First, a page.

As the Institute’s leader from 1990 to 2004, he sparked a period of dynamism.
MIT scientists have discovered the first organism known to thrive on arsenic.
The microscopic bacterium, dubbed MIT-13 for now, is aiding scientists' understanding of how arsenic moves through the environment. It also has potential for cleaning up the arsenic-contaminated areas where it lives because it converts particle-bound arsenic to a water-soluble form that might then be filtered from the water.
The organism, which was found in eastern Massachusetts, is a biological curiosity.
"Arsenic is a legendary poison, renowned in its effectiveness against heroines, gentlemen, rats, and wood rot," write the scientists in the October 27 issue of Nature. It also kills most microorganisms. While some such microbes are known to tolerate arsenic, until the discovery of MIT-13 none has been known to actually thrive on it.
Specifically, MIT-13, which lives in muck that contains no oxygen, "uses arsenic to break down its food just as we use oxygen," said Dianne M. Ahmann, a graduate student in biology and lead author of the Nature article. Other authors are A. Lynn Roberts of Johns Hopkins University, Lee R. Krumholz of the University of Oklahoma, and Francois M.M. Morel of Princeton (Drs. Roberts, Krumholz and Morel worked on the MIT-13 studies when all three had appointments in MIT's Department of Civil and Environmental Engineering, or CEE).
The discovery of MIT-13 began with a mystery.
For about 10 years a large team of MIT scientists has been studying pollutants in the Aberjona Watershed, a 25-square-mile drainage basin close to Boston that includes parts of seven communities (Woburn, Winchester, Wilmington, Lexington, Burlington, Reading and Stoneham). In one study, a group led by Professor Harold F. Hemond of CEE found arsenic in the water.
While the group wasn't surprised by the actual presence of arsenic-for about 80 years from the mid-1800s to the 1930s, chemical companies dumped it into Aberjona waters as a waste product-they found more of an especially potent form of the compound than expected.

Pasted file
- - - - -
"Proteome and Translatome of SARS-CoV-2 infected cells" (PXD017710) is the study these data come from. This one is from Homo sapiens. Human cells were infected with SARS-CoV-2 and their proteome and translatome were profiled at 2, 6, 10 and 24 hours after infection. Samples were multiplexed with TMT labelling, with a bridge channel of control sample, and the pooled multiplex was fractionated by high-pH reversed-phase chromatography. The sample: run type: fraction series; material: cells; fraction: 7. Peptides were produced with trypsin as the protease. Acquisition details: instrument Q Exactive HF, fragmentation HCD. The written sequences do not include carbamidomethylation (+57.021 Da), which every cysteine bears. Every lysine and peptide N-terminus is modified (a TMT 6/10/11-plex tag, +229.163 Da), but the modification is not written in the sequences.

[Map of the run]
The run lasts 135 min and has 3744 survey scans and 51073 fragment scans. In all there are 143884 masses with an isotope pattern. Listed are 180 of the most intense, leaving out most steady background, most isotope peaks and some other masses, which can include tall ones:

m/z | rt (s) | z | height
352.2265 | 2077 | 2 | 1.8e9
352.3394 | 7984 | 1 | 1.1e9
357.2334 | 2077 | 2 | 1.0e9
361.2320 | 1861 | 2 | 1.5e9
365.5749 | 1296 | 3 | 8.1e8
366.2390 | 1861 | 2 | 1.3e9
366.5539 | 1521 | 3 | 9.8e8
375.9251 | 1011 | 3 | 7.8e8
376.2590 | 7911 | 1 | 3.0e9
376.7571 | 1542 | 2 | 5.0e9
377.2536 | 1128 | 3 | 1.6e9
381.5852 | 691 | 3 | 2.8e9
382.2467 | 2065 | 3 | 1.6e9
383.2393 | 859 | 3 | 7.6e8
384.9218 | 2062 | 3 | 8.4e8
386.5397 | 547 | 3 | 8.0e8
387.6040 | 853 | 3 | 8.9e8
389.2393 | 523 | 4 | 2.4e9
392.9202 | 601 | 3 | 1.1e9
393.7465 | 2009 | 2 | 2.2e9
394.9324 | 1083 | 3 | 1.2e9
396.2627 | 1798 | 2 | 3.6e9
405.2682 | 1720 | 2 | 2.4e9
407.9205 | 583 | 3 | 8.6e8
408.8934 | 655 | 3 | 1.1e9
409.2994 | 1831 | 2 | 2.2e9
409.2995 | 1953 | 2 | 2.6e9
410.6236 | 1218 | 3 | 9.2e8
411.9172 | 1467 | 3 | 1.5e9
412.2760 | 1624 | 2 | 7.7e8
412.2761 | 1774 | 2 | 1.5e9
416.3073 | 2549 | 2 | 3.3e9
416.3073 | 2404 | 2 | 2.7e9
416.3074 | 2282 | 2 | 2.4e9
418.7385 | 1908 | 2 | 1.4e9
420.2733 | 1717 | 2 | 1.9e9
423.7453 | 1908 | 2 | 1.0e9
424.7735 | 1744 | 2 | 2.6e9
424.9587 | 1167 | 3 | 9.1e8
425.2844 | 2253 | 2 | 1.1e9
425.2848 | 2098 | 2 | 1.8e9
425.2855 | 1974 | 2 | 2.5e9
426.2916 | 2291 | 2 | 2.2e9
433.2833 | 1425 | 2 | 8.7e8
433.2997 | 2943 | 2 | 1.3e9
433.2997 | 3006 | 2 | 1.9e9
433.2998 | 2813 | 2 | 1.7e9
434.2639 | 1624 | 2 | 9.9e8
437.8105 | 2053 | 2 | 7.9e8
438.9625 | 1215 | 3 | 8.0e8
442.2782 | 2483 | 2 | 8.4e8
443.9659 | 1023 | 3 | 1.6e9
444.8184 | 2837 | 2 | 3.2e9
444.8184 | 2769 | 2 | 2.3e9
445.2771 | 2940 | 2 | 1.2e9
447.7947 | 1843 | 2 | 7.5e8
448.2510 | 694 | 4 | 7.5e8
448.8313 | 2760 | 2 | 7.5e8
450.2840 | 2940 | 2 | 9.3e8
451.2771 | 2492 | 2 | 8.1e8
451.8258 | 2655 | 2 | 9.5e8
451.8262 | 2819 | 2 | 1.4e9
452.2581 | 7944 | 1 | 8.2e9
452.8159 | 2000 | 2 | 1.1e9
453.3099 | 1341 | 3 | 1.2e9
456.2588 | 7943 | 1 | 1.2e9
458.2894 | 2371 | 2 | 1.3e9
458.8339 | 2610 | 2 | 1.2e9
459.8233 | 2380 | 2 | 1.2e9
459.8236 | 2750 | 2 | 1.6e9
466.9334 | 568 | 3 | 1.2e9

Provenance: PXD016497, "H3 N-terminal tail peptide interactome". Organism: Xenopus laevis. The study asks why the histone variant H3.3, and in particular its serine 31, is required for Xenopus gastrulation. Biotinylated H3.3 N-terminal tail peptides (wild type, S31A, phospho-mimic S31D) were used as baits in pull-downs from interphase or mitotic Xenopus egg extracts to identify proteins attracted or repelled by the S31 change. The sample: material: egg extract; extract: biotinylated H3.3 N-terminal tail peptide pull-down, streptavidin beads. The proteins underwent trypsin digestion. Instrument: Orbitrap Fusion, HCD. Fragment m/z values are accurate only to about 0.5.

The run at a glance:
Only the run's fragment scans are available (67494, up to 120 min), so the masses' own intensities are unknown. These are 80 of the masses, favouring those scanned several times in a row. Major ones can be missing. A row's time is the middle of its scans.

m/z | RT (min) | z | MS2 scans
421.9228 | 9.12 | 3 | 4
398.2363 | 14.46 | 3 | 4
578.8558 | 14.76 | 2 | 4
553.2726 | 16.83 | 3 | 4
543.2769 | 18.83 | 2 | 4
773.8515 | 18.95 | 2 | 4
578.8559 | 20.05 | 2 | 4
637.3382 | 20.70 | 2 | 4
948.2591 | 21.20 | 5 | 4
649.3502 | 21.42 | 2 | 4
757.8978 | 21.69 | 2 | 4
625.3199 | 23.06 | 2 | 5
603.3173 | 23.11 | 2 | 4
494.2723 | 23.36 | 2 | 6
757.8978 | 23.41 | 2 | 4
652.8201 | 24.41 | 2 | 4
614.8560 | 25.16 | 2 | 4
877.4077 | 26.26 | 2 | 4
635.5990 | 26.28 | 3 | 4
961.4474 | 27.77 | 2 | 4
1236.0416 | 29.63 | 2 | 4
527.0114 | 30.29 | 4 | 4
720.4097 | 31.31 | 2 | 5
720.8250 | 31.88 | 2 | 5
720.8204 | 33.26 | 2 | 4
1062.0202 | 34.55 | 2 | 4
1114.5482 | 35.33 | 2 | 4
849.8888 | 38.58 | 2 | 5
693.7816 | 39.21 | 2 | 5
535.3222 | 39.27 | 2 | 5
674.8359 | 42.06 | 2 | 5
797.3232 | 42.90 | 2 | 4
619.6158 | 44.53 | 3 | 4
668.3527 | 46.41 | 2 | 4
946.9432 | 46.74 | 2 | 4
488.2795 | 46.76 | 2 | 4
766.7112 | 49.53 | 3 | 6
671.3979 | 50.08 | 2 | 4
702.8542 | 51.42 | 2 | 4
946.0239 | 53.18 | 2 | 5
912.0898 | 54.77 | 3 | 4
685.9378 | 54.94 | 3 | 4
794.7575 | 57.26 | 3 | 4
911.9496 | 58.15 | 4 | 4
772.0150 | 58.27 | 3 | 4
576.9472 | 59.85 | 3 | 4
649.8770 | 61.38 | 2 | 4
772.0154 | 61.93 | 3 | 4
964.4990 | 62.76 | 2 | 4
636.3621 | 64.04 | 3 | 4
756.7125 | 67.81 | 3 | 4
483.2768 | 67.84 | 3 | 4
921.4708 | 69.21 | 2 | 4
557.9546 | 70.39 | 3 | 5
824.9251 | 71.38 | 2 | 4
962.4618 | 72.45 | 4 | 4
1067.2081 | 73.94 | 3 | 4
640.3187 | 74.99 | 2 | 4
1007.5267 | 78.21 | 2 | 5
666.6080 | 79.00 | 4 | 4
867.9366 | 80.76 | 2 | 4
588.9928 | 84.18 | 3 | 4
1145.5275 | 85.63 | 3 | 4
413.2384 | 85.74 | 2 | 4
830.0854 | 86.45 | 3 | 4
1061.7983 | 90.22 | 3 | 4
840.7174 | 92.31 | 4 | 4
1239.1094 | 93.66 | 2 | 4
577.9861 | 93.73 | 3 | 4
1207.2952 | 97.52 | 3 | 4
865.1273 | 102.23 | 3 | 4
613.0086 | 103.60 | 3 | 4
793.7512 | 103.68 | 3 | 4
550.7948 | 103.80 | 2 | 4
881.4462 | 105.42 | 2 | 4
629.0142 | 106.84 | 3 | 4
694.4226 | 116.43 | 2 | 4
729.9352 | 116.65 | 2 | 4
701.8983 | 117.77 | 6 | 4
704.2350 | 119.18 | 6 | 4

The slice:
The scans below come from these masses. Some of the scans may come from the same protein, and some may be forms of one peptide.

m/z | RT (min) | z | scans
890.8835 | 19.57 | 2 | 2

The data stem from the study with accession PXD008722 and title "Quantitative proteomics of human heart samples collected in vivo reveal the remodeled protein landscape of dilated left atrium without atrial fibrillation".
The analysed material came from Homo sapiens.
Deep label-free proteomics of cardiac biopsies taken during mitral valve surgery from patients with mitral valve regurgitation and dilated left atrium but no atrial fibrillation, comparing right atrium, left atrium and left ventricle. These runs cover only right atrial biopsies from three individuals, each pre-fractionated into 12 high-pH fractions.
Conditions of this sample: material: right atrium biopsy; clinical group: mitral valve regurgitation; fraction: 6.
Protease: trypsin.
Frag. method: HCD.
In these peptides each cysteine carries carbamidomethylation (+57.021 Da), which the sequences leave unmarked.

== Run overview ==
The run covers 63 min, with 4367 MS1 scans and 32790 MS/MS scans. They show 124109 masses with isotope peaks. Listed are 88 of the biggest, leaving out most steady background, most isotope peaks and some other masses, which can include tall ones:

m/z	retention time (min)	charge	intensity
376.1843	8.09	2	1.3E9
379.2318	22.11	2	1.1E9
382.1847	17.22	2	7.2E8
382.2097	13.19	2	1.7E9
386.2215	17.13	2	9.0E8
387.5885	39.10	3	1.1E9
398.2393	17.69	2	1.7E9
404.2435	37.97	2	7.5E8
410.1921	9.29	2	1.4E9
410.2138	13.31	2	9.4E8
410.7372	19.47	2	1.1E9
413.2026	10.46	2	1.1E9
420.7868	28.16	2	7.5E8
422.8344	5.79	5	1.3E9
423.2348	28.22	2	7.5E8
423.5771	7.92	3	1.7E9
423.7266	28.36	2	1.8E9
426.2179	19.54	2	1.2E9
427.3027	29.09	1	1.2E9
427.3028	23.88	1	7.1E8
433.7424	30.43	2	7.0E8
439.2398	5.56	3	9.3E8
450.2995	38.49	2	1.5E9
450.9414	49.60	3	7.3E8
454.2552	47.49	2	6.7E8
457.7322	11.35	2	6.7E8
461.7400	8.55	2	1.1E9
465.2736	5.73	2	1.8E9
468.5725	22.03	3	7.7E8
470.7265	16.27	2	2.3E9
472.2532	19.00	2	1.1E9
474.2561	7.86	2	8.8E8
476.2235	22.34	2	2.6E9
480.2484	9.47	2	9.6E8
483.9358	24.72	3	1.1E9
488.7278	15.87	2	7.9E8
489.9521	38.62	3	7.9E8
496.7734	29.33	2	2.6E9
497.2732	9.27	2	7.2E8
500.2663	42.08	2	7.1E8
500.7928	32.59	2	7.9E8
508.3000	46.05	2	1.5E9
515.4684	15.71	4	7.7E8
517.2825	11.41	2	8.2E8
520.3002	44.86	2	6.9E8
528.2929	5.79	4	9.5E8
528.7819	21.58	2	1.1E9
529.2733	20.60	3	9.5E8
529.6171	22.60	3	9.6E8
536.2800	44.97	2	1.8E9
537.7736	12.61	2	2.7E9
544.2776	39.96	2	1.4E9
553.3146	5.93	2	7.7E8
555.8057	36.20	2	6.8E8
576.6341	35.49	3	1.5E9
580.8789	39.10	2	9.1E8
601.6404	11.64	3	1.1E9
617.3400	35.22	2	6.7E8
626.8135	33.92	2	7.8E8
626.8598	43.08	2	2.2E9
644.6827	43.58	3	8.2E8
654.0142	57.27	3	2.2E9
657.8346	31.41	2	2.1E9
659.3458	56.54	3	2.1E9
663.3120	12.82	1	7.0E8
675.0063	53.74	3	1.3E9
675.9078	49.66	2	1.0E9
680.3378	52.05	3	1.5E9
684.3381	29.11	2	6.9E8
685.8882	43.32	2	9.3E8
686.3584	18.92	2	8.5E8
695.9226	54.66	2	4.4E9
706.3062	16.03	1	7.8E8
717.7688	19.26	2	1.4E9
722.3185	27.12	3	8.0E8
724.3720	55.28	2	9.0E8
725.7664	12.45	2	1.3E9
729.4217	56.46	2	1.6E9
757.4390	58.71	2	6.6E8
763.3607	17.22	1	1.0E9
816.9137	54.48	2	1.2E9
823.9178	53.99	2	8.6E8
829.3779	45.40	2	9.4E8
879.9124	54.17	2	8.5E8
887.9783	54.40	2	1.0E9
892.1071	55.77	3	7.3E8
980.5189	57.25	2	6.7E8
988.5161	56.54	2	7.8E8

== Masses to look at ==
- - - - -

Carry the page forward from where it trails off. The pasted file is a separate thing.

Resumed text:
Arsenic exists in the environment in two main forms: arsenic (III) and arsenic (V). "Arsenic (V) poses much less of an environmental hazard than arsenic (III)," said Ms. Ahmann, "because it binds strongly to sediments and in that form is almost insoluble in water." Arsenic (III) however, is very toxic and much more mobile because it does not bind to sediments and dissolves in water. Given the years since the Aberjona arsenic was originally dumped and conditions in the watershed, the MIT scientists found much more of the potent arsenic (III) than they expected.
Enter Ms. Ahmann. "When I began my research," she said, "the question was, `Is there a biological cause for the unexpectedly high levels of dissolved arsenic (III)?' "
To find out, she donned hip boots and waded into a shallow reservoir at the northern end of the watershed to collect samples of the thick, orangy sediments there. That particular reservoir receives all the runoff from the Industri-Plex Superfund site, an area so polluted as the result of past industrial practices that the US government has placed it on a special list for cleanup. "I took my samples from an area barely 10 meters from the chain-link fence that keeps people out of the Superfund site," Ms. Ahmann said.
Back in the lab, she and her colleagues incubated the samples in bottles. Each bottle contained the sample (mixed with arsenic in its insoluble form and various substances known to aid bacterial growth) topped by a layer of water.
And "lo and behold," Ms. Ahmann said, in five days the scientists found "that the concentration of arsenic (III) dissolved in the water had increased tremendously." Because bottles that were autoclaved or treated with formaldehyde showed no change, "we knew that a living organism was responsible," Ms. Ahmann said (autoclaving kills all living things; formaldehyde kills most bacteria).
From there the scientists isolated the organism responsible: MIT-13. (The "13" stands for the number of the test tube in which the scientists finally isolated a pure colony of the bacterium; eventually the organism will receive a formal name, complete with genus and species.)
Further studies showed that MIT-13 is using the insoluble form of arsenic to break down its food, and in the process converting the arsenic into its more toxic form and releasing it into the environment.
Nevertheless, Ms. Ahmann notes that MIT-13 could potentially be manipulated to actually clean up the environment. "If the growth of these organisms were stimulated in sediments, then perhaps they could be used to dissolve arsenic into the water. A filter could then be used to get that arsenic out of the water," she said. The filtered arsenic could then be stored at a hazardous-waste site.
Ms. Ahmann emphasized that while MIT-13 is certainly contributing to the amount of dissolved arsenic (III) in Aberjona waters, "it's probably not exclusively responsible."We know that many other microorganisms live in Aberjona sediments. MIT-13 is just one of them."
The work was funded by the Howard Hughes Medical Institute through a doctoral fellowship to Ms. Ahmann and by the National Institute of Environmental Health Sciences.
A version of this article appeared in the November 2, 1994 issue of MIT Tech Talk (Volume 39, Number 10).